Source: Fed Tech Magazine | Phil Goldstein | August 17, 2017

The cutting-edge security technology could make it easier to defend critical energy sector infrastructure.

It’s drilled into businesses and government agencies alike: encrypt your data. But what if normal encryption is not enough?

The Energy Department’s Oak Ridge National Laboratory (ORNL) has designed a cybersecurity protocol that uses physics to make it faster and more secure to share and protect encrypted data. ORNL has non-exclusively licensed the technology to Qubitekk, a San Diego-based company that develops quantum cryptography solutions to secure machine-to-machine communications.

The hope is that this technology, which uses quantum light particles (known as photons), will allow federal IT security professionals, and those in the private sector, to better protect critical network infrastructure in the energy sector.

How to Harness Photon Technology

Current encryption techniques use mathematical algorithms to code information that can only be deciphered by a recipient who knows the encryption key. However, in a statement, ORNL notes that cybersecurity threats in the energy environment are growing in frequency, scaleand sophistication.

Photons have numerous properties and can be used in quantum computing or to protect sensitive information, quantum researchers found. However, according to the ORNL statement, systems that emit single photons typically do so randomly, and it is difficult to generate them deterministically, or when they are needed. The ORNL researchers used a method for their solution known as down-conversion, which produces two photons instead of one. This is accomplished by detecting one of the photons to signal the presence of the other.

“The trick then is to direct the heralded photon using a combination of high speed and low-loss operations, so that it appears when needed,” Warren Grice of ORNL’s Computational Sciences and Engineering Division says in the statement.

An existing Qubitekk prototype will leverage ORNL’s technology to enhance encryption. Photo credit: Oak Ridge National Laboratory

An existing Qubitekk prototype will leverage ORNL’s technology to enhance encryption. Photo credit: Oak Ridge National Laboratory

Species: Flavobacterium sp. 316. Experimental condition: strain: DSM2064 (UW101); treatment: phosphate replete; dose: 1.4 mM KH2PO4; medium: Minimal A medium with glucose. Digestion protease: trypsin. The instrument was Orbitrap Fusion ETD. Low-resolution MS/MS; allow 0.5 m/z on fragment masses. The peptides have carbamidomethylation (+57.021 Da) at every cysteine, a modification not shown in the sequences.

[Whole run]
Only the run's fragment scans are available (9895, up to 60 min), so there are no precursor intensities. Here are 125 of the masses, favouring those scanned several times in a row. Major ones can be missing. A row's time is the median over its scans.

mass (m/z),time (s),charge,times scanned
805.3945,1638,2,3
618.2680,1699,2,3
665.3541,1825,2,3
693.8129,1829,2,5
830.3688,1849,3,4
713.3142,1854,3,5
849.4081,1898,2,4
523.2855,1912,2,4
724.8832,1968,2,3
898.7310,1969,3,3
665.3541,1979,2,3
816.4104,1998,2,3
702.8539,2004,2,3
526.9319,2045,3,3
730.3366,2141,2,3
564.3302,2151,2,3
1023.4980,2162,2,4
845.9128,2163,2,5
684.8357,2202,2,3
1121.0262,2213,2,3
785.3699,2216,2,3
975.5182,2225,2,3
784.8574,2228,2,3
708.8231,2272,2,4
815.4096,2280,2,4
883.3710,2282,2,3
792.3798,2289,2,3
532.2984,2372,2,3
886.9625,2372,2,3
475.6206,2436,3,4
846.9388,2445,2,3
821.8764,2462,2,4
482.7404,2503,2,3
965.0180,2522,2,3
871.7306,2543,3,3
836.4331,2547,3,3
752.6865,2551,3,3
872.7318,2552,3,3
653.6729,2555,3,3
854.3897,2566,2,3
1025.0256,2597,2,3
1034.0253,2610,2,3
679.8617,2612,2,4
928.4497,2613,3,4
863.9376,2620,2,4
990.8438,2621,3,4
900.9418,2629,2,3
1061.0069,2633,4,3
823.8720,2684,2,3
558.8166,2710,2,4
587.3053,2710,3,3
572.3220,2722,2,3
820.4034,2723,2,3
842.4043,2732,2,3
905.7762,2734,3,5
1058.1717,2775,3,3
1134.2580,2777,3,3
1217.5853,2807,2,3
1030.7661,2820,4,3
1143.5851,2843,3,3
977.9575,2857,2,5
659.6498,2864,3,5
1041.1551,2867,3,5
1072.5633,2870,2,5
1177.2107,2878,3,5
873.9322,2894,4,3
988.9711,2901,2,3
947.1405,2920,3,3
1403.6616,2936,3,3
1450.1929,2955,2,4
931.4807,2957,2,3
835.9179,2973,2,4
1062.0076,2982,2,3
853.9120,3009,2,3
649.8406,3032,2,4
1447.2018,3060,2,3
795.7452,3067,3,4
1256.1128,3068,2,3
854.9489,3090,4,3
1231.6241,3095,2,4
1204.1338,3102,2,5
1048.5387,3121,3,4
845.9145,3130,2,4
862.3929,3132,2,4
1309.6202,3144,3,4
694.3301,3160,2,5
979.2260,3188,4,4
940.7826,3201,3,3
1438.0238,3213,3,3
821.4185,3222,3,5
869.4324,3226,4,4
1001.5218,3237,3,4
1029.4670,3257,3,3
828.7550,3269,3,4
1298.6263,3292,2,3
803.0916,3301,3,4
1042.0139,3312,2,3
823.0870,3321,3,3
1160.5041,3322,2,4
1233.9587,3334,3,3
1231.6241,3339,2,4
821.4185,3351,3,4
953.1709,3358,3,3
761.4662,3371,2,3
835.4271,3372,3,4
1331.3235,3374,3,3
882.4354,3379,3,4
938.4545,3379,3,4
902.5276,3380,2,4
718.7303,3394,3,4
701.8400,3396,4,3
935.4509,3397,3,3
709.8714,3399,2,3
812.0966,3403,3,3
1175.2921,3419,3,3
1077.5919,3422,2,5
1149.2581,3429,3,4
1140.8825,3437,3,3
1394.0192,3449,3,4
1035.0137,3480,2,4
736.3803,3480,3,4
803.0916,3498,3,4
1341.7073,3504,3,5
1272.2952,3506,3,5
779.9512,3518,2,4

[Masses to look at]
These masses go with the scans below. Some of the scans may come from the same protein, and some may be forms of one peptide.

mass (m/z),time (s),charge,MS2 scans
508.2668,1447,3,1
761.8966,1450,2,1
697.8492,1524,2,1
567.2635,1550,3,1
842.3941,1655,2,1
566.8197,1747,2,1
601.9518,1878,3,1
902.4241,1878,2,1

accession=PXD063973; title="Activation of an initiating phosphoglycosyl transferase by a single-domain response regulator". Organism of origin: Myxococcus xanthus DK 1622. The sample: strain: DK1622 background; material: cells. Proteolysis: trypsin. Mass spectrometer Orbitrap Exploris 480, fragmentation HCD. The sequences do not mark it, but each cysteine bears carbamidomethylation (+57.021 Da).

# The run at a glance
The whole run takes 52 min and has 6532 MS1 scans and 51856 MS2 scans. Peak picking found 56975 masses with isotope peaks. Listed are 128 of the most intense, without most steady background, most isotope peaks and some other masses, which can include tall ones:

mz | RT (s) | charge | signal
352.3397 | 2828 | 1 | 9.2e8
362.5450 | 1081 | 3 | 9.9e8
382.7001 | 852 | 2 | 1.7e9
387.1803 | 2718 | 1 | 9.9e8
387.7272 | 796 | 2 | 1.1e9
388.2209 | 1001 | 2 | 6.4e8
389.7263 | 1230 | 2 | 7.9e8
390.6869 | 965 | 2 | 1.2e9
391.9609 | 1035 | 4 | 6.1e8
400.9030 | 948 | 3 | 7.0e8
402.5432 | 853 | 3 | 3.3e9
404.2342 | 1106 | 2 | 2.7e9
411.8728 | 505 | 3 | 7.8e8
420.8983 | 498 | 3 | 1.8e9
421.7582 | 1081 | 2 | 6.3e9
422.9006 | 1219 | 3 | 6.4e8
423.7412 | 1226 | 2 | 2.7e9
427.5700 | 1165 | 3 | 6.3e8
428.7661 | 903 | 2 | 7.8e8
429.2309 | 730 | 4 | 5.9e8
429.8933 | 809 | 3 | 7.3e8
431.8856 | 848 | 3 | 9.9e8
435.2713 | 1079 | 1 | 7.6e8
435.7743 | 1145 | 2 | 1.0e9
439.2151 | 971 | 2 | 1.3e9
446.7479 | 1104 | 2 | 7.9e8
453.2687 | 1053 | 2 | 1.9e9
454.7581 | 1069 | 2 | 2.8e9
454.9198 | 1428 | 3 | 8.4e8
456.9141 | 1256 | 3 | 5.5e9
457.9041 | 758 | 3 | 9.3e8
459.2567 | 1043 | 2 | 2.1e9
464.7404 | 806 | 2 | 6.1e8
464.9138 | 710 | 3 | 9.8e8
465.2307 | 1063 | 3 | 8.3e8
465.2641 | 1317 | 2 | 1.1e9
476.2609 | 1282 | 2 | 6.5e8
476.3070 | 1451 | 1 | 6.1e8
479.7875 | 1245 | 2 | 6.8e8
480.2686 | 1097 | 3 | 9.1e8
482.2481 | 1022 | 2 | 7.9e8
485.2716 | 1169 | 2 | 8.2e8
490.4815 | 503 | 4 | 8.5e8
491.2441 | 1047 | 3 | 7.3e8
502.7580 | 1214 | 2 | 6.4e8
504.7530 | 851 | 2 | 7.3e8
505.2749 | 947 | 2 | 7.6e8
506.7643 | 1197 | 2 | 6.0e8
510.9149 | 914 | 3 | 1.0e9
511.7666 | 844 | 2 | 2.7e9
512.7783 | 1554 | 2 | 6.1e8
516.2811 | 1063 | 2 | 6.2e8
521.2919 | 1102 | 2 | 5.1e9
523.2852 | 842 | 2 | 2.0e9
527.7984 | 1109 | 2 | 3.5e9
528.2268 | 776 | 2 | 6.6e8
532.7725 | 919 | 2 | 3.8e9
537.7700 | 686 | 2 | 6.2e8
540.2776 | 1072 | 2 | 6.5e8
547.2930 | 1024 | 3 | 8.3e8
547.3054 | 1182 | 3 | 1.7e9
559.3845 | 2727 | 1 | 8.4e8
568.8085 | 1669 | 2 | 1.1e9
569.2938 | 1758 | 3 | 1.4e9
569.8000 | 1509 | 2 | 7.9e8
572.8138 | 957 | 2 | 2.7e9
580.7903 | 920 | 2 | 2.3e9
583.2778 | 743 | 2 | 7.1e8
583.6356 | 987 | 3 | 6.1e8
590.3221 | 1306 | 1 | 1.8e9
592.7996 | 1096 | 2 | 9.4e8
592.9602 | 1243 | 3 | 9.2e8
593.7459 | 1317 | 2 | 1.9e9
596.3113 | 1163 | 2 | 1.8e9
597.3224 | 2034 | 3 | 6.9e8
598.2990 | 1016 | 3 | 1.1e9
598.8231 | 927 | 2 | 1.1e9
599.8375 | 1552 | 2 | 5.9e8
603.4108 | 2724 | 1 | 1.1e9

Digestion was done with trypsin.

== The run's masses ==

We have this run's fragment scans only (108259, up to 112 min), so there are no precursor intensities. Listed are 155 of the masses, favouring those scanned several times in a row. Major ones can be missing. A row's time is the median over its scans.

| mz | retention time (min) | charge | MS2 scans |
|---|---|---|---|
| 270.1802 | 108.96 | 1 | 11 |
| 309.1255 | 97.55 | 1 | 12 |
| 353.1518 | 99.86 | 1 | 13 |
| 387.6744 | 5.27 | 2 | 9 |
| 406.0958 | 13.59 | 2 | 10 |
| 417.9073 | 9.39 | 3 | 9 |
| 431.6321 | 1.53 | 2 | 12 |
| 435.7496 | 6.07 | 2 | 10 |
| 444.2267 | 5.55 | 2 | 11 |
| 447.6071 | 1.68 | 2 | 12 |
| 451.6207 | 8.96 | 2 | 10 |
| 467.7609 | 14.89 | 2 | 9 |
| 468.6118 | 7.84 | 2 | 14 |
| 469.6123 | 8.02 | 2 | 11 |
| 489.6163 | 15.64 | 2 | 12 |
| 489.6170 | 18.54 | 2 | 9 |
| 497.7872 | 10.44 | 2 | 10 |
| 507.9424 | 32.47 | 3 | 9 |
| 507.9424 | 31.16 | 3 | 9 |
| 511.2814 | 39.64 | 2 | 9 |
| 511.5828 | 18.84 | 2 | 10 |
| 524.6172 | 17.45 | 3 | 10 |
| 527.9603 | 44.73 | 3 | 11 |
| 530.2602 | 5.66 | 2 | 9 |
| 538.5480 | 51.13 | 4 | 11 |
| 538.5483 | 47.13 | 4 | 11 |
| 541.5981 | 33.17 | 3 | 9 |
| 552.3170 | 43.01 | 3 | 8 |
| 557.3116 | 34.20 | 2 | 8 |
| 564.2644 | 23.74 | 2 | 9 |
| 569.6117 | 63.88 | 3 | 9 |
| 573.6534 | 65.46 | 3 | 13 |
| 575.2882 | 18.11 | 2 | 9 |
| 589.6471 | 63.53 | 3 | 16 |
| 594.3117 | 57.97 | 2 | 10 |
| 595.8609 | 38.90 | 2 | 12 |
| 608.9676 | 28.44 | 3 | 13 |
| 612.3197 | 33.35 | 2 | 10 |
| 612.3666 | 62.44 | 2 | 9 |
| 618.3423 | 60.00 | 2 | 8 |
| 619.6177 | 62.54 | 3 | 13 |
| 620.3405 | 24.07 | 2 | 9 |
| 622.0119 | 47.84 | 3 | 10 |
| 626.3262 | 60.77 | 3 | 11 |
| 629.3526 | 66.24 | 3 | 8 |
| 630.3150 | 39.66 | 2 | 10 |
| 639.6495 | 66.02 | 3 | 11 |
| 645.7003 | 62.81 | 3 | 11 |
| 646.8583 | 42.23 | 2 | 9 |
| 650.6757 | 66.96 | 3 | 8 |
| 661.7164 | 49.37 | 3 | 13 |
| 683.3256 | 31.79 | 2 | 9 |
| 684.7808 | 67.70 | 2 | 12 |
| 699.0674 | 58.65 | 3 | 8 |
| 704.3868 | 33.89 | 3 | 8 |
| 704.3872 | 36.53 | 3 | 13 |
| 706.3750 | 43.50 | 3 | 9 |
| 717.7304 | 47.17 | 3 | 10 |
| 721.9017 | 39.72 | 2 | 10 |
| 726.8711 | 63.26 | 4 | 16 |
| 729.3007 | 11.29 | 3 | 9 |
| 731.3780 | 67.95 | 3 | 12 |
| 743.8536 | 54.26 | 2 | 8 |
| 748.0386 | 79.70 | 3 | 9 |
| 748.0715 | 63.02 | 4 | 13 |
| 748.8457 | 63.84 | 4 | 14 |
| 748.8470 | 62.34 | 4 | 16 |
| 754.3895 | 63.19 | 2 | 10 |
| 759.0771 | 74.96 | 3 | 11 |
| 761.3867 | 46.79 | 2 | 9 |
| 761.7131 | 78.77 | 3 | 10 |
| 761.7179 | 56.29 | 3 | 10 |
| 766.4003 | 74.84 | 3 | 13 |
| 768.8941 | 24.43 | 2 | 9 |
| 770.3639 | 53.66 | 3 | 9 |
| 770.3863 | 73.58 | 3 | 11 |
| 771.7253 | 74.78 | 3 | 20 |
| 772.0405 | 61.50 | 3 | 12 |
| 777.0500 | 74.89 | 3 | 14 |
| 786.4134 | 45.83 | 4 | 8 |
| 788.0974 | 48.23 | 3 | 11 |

To keep from losing the photon pairs, the team built upon the concept of multiplexing, an approach that uses a series of light-source systems comprising components common in fiber optics. The ORNL system switches the speed and frequency of the heralded photon, allowing the researchers to carry out switching in the frequency domain that potentially reduces single-photon loss.

“The goal is to specify and control every aspect of the photon’s quantum state, constraining everything to a single mode so that the photons emitted from the single-photon source are identical — each one indistinguishable from the next,” says Nicholas Peters, another co-inventor of the technology.

Security Applications of Photon Technology for the Energy Sector

What is the upshot of all this for cybersecurity? The identical photon pairs can be used to develop quantum key encryption technologies that protect information from malicious cybersecurity threats when shared over existing machine-to-machine networks.

The technology could allow those who run the networks used to control power grid operations to detect, in real time, the presence of an adversary attempting to intercept the exchange of secret keys used in cryptographic algorithms that protect energy sector information. The technology has the potential to enhance the energy sector’s resiliency against a cyberattack.

Qubitekk, which has been developing a quantum encryption device based on the single-photon source concept, hopes to strengthen that technology through further development of ORNL’s new approach.

“The idea of a nearly on-demand, single-photon source can be used to increase the speed, or data rates, and the distance you can send the quantum keys when transmitting encrypted information,” Duncan Earl, president and CTO of Qubitekk, says in the statement. “The ORNL technology could address both of those issues, which could move our product closer to commercialization.”

Earl is a former ORNL researcher who worked with the lab’s Cyber Warfare group and the Quantum Information Sciences team.

Qubitekk plans to integrate its existing technology with ORNL’s, which could either increase quantum encryption data rates tenfold or maintain current data rates over much longer transmission distances.

Earl expects Qubitekk to further develop the single-photon source design and plans to advance to field trials with the company’s existing customers, including California-based utility companies. ORNL will provide additional support as needed.